It is necessary to have a Block Printing Guide for Beginners. Block printing may be a traditional sort of fabric design that’s still used extensively today in India. It is a simple and instantaneous printing technique that will produce rewarding results on fabric and paper.
In essence, block printing is remarkably almost like rubber stamping, with many of the printing skills being transferable. Block printing is also an incredibly creative process. With just one wooden printing block you can create endless designs and variations on a theme, and become an instant fabric designer.
Block Printing Guide for materials used to do Block Printing
• Inking tray
• Textile paints
• Small sponges
• Foam mat
• Wooden print blocks
Block Printing Guide to do Block Printing
1) Place your fabric on the foam mat, with your materials close at hand.
2) Squeeze a smidgen of fabric paint onto your inking tray. Dab a small sponge lightly and evenly into the paint.
3) Using the sponge, dab evenly across the surface of the wooden printing block.
4) Press the block down onto the fabric with even pressure, holding it in place for a few seconds.
5) Remove the wooden block by gently peeling it from one edge.
6) Allow the stamped image to dry, and then heat set it following the paint manufacturer’s instructions.
7) Repeat the process in all sorts of different ways to express your creativity.
8) To clean your wooden printing blocks, simply run them under warm water and scrub them with a toothbrush.
How to get better results with Block Printing Guide.
- Apply the paint with a sponge.
- Place a foam board underneath the printing surface.
- Experiment, play and relax.
- Try out as many “what ifs” as possible
- Be spontaneous.
- Experiment with the various ways a single motif can be repeated to create different patterns.
- Keep printing and overprinting until you produce something you are happy with.
- Heat set the textile paint if you want your print to be permanent.
A Block Printing Guide to Lino Print art.
Block printing—also called linocut and lino printing—looks complicated. (You’re making a stamp from scratch. How does that even happen?) But with a couple of tools and a touch practice, you’ll create designs from simple patterns to layered illustrations.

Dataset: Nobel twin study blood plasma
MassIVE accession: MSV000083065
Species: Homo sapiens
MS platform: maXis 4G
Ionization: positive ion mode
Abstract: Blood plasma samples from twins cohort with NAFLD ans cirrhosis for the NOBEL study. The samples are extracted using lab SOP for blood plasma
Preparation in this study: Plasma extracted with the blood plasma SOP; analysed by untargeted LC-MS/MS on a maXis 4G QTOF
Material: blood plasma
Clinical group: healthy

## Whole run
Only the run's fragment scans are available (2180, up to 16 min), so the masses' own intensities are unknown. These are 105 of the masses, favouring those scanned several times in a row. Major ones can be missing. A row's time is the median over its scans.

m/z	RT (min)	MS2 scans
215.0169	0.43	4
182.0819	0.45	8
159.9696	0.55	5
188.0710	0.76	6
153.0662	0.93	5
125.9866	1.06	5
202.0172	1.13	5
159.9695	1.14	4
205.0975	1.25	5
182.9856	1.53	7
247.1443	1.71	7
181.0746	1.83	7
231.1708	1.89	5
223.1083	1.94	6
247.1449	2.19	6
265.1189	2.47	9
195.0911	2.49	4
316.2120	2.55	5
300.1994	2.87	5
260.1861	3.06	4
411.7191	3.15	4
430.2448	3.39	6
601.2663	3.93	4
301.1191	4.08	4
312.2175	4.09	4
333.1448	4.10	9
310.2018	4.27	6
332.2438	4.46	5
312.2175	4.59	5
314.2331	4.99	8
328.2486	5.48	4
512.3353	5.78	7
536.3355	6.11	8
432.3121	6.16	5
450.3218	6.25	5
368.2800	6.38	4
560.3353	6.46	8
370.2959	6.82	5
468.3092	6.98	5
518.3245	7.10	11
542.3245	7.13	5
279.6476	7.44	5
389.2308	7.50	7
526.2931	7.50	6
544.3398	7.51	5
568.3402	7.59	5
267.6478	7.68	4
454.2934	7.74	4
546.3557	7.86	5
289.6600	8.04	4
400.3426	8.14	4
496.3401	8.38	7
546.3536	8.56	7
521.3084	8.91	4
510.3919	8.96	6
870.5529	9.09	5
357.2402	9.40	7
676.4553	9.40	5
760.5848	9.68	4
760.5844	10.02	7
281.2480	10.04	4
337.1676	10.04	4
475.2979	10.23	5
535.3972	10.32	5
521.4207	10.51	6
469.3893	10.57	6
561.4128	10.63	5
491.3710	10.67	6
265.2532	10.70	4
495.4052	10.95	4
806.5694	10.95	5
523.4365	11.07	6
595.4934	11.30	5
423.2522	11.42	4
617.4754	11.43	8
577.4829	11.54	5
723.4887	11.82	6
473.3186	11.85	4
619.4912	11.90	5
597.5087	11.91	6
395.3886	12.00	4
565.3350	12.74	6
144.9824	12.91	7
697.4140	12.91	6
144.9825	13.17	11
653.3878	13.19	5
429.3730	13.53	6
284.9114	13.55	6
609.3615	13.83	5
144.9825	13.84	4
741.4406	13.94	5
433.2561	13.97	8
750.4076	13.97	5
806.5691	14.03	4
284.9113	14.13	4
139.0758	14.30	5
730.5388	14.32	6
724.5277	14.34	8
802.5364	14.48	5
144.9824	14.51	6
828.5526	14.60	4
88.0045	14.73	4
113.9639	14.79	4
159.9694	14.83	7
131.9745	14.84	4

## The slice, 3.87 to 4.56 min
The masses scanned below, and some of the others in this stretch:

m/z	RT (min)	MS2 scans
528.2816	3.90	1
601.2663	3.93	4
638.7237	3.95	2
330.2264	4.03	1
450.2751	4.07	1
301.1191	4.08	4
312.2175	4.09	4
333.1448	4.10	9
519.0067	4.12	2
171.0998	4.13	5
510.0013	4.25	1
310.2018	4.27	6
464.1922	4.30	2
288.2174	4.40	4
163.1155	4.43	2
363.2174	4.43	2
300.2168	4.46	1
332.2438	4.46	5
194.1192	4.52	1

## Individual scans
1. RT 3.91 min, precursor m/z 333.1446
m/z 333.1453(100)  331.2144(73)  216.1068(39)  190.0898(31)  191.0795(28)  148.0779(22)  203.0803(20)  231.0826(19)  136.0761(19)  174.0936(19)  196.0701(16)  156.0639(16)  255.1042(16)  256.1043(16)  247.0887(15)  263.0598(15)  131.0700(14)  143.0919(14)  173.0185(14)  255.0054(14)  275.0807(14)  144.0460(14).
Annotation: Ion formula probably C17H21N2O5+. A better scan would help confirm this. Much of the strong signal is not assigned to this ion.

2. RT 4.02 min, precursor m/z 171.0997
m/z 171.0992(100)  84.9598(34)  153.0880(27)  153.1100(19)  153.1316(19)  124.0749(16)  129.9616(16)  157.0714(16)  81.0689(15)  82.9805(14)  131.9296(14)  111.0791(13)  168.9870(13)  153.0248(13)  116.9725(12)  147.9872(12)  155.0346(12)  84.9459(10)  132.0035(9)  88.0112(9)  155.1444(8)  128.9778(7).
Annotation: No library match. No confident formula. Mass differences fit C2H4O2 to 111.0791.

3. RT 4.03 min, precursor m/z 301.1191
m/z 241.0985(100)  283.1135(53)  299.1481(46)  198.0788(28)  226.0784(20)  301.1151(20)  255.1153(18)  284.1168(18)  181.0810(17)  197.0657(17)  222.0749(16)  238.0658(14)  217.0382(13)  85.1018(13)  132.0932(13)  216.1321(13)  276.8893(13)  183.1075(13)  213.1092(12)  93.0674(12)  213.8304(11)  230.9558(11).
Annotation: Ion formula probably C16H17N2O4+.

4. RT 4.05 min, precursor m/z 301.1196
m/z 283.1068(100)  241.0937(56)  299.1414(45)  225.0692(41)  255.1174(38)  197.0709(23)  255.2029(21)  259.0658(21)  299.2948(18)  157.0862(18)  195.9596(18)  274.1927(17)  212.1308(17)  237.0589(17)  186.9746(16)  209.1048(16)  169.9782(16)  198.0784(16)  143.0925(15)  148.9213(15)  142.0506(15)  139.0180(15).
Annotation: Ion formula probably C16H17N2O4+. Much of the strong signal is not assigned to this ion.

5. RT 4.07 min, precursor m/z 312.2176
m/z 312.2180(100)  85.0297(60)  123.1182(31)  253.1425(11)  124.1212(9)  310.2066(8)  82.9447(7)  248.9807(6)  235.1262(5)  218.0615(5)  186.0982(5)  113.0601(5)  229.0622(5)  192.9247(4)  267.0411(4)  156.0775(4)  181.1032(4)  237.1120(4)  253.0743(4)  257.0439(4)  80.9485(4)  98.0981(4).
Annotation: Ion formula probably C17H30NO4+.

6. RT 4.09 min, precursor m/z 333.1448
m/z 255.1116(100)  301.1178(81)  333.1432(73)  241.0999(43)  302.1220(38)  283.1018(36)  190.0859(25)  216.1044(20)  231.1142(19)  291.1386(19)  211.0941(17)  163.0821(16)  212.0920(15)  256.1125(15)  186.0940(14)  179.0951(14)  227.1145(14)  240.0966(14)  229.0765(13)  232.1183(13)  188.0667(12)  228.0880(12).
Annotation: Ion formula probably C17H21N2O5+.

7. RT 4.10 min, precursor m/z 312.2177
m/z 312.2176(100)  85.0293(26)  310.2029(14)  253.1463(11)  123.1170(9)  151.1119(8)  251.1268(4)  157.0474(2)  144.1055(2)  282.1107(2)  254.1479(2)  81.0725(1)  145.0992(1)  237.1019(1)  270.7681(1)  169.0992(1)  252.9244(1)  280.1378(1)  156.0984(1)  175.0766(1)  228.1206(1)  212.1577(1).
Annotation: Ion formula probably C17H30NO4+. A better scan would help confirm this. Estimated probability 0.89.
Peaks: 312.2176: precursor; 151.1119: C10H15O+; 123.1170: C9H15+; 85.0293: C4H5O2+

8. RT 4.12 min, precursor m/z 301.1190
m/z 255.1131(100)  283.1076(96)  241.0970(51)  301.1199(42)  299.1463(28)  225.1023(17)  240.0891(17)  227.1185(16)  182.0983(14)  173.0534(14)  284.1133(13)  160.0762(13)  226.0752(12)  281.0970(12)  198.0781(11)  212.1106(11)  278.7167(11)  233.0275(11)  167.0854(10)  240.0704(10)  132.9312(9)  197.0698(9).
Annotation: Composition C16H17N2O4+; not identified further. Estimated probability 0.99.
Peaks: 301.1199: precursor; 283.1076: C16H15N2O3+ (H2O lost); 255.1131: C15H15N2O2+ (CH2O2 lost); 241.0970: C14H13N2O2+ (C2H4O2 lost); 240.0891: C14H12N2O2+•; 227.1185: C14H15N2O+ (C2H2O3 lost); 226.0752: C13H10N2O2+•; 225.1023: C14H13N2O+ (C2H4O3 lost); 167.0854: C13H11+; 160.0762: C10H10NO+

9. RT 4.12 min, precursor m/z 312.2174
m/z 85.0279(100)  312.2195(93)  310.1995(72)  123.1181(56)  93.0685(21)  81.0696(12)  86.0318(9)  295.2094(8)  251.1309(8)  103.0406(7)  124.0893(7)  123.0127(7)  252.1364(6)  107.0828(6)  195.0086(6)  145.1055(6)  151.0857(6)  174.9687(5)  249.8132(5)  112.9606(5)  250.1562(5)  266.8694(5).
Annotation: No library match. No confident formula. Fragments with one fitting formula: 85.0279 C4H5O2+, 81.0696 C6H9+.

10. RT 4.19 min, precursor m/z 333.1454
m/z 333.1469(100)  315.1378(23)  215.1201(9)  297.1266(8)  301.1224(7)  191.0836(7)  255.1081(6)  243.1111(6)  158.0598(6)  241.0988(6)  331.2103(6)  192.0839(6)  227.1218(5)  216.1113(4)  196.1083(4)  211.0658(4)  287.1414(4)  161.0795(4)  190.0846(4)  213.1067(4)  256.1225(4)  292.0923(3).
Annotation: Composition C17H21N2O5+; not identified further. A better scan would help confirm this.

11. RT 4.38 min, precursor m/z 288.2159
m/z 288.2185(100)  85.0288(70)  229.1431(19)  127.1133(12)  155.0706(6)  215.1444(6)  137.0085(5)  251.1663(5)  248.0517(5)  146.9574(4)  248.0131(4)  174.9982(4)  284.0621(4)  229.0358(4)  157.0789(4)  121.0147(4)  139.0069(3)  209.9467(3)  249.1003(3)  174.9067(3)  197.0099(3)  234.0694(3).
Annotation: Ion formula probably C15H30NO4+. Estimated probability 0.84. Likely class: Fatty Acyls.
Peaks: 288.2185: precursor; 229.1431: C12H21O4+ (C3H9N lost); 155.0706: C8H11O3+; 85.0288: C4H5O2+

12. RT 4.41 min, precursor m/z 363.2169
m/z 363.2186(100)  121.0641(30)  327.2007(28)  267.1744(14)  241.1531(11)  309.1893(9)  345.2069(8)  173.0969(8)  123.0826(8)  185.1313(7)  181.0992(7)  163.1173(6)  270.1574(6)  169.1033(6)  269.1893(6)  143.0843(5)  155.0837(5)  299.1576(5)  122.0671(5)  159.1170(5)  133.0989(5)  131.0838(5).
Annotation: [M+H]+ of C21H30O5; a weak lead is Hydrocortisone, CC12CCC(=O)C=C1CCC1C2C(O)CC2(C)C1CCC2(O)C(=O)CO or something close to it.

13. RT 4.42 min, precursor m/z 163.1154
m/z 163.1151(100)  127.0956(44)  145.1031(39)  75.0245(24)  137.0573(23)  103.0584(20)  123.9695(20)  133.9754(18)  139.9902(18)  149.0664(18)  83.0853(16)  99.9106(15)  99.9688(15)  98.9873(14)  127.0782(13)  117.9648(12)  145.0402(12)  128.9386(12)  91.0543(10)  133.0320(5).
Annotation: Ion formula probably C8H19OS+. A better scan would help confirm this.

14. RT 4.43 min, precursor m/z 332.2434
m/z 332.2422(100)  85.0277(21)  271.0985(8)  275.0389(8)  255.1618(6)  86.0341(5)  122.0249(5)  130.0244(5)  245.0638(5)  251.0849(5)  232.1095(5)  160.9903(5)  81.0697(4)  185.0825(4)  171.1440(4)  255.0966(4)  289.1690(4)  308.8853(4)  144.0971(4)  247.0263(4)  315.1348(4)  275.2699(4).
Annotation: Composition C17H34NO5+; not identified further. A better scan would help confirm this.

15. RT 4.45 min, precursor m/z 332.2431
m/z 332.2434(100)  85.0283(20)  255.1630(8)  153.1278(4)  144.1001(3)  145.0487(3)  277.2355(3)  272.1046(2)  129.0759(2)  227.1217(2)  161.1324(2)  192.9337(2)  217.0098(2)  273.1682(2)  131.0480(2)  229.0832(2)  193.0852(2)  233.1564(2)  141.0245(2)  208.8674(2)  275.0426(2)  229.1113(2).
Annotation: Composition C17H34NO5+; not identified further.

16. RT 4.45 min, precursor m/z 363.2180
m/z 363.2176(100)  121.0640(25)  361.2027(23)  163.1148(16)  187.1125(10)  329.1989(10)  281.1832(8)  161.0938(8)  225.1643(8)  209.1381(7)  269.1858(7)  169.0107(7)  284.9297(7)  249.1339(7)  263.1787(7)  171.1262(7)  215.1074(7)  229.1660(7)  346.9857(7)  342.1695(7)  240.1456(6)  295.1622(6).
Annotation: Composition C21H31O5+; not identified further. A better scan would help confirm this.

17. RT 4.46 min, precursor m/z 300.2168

You can use linocuts (because the design is cut in a block of linoleum) for different patterns and different illustrations. If i would like a design to be graphic but desire it’s painted, linocuts offer you something very organic. There are little mistakes, and you learn to embrace the happy accidents. Here is the Block Printing guide for lino printing art.
MATERIALS FOR LINO BLOCK PRINTING
- Linoleum Blocks, 2″ x 2″ and larger, if you’d like
- Rubber Brayer
- Water-Soluble Block Printing
- Rubber Stamp Carving Tools
- Or Speed Ball Block Printing Guide Starter Kit
- Paper or Fabric to print on’
- Tracing Paper
You can design 2″ x 2″ repeating patterns. It’s quite like cutting paper snowflakes—you cut one design, then see how the shapes play together when it unfolds. The repeating patterns make something completely different.
HOW TO CUT YOUR LINOLEUM BLOCK
First, come up with a simple design for your 2″ x 2″ square. Sketch out a couple of ideas in pencil on paper . Don’t be too intentional—let accidents happen. A few things to think about as you make your linocut design:
- Play with organic and geometric lines and shapes.
- Make sure lines and shapes go of the sides of the square—if you keep them contained in the box, they won’t join to make new shapes.
- Remember your design will be a mix of solid and empty spaces, depending on the parts you decided to cut or leave.
- Keep it simple.
Once you’re happy with your sketch, flip it over and place it upside down on the linoleum block. Rub over the lines with a pencil so the lead on the other side transfers to the rubber.
Now you’ll use the cutting tools to remove some of the rubber.
Pro tips: When you’ve decided which spots to hollow out, draw outlines a teeny bit outside of the shapes you’re not going to cut. Use larger cutting tools to cut around those outlines, then use the smallest cutting tools you have to get close to the shapes you’re going to leave. That way you don’t accidentally dig the sides.
LINO PRINTING A REPEATING PATTERN
Now squeeze a touch little bit of ink onto your palette paper. Using the brayer, roll out the ink so there are not any blobs or bubbles. Then get a skinny, smooth layer of ink on the brayer, and roll it across the cut side of your printing block.
To print, place your block on the paper or fabric, ink side down, and press.
Once you’ve printed one block, re-ink your stamp and rotate it clockwise. That means you’ll use the lower-right corner of your original print as a “pivot” and print a new block to the right of the first. Then rotate the lino block clockwise again, pivoting around the same corner, and add a new square below that one.
Finish up with another pivot and a final square on the bottom left.
Look at what have you done there.
Once you’ve got the basic repeating pattern down, you can play with borders or more squares, using different corners as pivot points.
MORE LINO CUTTING TECHNIQUES TO TRY
For the second half of the block printing basics workshop, the artists could do whatever they wanted. They’d researched block printing on Pinterest, and came with techniques to try for work and side projects.
Some experimented with other pattern-making techniques, like creating simple, self-contained designs to repeat everywhere a bit of paper or fabric.